Jun 8, 2009
Hello Dr Bob.
I had a minimum risk exposure (oral receptive) recently. About 6 weeks later I have developed conjunctivitis. I read the archives and found out that this is not a very common symptom during ARS. Anyway... I am totally freaked out now... to make things worse, one of my relatives is suffering from the very same kind of conjunctivitis.
I really value your opinion Dr Bob... hope you can help me out here... I know you recieve hundreds of mails every day but im surely hoping you can answer... What should i do? should i get tested? should i tell my relatives? maybe visis an specialist? Any advice you can give me would be really appreciated.
Thanks in advance for your help. It would be a pleasure to make a donation to your foundation. Hope you can forgive the terrible grammar
| Response from Dr. Frascino
Oral sex carries only a very slight risk for HIV acquisition. Developing conjunctivitis six weeks after a potential exposure is not worrisome for or even suggestive of HIV acute retroviral syndrome (ARS).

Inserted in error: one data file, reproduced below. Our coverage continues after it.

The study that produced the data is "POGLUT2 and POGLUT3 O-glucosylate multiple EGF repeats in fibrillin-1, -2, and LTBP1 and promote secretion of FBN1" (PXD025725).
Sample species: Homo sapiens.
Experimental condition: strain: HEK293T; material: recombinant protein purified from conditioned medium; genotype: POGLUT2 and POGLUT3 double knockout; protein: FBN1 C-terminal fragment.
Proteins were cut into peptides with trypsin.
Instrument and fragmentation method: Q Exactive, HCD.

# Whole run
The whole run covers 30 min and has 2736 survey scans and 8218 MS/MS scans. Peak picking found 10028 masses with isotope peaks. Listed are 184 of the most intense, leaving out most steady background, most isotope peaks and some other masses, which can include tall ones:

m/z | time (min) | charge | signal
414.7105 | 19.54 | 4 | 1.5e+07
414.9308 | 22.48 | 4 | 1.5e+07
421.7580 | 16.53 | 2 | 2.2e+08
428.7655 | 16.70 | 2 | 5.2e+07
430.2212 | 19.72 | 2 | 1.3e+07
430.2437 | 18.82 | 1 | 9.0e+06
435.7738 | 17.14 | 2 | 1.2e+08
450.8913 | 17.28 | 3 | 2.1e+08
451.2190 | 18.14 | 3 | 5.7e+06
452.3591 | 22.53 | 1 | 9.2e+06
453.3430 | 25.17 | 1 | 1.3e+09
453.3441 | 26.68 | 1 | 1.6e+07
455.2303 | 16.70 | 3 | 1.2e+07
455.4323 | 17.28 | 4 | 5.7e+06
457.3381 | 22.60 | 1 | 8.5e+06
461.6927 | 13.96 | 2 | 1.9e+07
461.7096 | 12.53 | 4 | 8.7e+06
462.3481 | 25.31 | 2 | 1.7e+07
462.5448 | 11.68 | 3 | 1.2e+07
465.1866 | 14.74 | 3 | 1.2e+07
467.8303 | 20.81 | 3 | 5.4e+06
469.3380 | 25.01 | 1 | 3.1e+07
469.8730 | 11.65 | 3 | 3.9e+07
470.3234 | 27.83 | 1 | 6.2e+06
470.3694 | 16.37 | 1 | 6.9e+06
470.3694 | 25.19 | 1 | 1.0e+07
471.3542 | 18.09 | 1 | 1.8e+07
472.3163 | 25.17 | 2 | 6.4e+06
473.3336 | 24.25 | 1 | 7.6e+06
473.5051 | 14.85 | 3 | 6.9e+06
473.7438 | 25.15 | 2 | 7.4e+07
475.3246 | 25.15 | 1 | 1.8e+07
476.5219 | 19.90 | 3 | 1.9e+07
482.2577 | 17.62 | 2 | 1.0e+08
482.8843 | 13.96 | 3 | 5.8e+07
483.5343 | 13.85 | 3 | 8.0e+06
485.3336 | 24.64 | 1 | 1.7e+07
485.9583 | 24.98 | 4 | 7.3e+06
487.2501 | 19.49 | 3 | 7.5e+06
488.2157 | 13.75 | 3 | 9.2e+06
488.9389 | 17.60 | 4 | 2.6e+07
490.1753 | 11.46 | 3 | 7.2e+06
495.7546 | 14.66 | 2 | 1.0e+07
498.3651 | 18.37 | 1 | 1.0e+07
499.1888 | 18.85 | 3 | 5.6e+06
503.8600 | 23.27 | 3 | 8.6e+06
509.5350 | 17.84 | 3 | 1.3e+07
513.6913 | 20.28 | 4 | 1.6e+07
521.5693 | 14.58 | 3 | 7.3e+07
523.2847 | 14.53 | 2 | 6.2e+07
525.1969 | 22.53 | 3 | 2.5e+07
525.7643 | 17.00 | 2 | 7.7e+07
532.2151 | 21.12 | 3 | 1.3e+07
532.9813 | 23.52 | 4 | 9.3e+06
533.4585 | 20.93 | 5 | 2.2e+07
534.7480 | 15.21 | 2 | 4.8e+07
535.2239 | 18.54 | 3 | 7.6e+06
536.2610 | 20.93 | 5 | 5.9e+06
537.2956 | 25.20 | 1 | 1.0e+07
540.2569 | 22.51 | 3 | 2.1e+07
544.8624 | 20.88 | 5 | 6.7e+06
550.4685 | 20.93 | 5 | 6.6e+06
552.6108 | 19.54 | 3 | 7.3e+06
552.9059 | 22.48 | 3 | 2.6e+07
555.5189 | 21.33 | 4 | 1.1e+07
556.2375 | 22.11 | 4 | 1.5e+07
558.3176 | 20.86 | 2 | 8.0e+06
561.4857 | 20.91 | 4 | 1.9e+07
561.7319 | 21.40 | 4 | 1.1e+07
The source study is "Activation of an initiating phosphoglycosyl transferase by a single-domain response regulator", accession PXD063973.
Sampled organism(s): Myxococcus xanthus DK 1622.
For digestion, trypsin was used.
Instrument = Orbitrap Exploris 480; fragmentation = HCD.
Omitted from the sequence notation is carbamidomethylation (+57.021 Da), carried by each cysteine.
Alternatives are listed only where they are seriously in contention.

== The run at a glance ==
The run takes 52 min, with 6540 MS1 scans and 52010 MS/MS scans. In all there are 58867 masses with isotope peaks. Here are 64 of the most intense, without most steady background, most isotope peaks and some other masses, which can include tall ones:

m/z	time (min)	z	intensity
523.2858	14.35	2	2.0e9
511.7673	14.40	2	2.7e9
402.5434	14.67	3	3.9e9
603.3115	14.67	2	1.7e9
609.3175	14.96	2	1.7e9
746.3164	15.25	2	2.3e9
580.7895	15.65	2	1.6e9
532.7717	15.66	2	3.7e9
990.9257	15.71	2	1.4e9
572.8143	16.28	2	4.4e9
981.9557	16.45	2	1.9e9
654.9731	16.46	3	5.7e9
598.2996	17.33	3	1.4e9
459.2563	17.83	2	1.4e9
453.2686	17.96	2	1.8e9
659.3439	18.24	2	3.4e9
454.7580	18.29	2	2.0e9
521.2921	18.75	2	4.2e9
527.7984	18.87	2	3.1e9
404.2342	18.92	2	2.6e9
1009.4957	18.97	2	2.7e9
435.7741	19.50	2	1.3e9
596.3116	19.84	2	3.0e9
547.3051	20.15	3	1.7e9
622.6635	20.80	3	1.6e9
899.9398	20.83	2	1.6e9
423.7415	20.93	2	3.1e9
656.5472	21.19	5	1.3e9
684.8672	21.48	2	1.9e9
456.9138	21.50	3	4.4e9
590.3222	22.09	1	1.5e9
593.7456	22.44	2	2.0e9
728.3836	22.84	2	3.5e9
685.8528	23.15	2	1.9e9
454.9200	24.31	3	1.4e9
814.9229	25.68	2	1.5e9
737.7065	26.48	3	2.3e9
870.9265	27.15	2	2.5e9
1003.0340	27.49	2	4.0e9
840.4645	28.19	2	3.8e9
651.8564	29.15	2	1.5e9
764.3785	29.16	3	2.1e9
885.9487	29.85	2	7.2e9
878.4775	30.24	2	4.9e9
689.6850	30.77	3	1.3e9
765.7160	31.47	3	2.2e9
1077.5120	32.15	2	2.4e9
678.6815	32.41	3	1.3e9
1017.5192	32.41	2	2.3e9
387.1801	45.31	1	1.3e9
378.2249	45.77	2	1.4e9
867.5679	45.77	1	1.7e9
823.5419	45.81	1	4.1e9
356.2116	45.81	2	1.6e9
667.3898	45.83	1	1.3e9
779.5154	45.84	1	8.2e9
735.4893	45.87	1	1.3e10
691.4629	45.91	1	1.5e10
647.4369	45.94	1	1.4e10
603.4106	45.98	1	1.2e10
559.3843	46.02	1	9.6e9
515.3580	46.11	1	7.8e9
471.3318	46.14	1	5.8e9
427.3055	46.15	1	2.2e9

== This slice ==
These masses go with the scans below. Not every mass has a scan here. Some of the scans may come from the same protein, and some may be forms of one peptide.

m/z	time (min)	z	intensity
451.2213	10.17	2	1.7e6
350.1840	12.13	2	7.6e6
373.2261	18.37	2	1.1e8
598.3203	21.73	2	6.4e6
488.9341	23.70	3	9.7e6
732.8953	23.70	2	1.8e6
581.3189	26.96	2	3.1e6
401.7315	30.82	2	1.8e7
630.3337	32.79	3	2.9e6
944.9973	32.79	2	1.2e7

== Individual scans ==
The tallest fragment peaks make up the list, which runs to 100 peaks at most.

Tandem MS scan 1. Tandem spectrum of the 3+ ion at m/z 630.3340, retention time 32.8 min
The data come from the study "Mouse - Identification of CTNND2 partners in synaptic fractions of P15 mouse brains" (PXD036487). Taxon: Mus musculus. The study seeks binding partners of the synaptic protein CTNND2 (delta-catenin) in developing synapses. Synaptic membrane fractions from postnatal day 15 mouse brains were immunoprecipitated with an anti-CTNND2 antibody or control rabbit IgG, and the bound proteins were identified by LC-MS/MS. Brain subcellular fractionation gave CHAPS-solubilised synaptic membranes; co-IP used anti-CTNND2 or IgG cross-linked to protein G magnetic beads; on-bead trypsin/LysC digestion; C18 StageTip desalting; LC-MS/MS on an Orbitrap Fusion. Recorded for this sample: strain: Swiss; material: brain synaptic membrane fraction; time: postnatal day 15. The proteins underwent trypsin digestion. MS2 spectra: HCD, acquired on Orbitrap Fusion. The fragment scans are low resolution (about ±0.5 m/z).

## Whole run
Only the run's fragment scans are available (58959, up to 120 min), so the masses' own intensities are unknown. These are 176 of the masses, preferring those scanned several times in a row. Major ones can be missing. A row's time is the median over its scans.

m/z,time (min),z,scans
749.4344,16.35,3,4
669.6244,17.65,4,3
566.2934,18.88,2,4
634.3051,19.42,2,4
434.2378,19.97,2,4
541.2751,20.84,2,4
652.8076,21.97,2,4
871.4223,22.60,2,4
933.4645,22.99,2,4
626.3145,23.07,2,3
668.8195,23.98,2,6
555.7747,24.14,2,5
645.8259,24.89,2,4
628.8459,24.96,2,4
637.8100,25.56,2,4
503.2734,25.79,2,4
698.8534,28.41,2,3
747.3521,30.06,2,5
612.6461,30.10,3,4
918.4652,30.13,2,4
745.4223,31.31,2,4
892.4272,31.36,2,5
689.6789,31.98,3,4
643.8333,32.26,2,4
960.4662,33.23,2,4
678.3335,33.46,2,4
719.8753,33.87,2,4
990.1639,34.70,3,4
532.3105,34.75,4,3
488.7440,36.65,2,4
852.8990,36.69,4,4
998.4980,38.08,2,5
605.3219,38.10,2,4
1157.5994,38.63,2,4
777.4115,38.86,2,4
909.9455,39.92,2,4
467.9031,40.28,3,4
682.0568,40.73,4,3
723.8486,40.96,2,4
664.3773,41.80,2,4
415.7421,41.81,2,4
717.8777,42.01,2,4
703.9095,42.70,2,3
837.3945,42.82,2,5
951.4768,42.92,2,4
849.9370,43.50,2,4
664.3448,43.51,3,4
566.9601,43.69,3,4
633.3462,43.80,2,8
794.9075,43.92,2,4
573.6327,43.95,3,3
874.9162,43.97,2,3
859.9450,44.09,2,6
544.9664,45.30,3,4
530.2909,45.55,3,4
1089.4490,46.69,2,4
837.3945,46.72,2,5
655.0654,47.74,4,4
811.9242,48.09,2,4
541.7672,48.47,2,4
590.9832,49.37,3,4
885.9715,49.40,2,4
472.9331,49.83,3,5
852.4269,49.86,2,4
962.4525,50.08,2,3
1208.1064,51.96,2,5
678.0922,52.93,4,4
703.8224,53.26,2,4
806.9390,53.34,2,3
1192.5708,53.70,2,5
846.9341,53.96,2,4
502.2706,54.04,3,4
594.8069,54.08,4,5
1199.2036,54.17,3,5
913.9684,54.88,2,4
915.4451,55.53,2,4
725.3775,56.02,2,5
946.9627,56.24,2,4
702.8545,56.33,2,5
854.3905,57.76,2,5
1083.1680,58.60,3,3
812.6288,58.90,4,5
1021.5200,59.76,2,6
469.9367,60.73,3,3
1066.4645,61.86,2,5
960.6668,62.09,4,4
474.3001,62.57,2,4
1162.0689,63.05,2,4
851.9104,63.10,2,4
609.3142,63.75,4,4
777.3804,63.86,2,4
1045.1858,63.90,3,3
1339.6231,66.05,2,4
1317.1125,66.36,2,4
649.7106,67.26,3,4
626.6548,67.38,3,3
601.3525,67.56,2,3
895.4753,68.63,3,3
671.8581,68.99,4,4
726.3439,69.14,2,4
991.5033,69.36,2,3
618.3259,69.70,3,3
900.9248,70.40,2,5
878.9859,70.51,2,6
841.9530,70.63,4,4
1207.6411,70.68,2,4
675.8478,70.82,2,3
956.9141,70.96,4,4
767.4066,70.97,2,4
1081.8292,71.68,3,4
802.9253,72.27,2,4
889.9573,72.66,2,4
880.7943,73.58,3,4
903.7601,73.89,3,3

What should you do? Stop worrying!
Should you get tested? The main reason to consider testing would be to put your fears permanently to rest. A single HIV test at the three-month mark will provide you with a definitive result.
Should you tell your relatives? I see no reason to tell, unless you need some emotional support.
Should you visit a specialist? No, I see no reason for that.
Finally I should mention spring is the prime season for allergic conjunctivitis due to grass and other plant pollens. It is also possible you could have a bacterial conjunctivitis. Your general medical doctor (or ophthalmologist) should be able to help sort this out for you and treat this very common medical complaint.
Thank you for your donation to the Robert James Frascino AIDS Foundation (www.concertedeffort.org). It's warmly appreciated.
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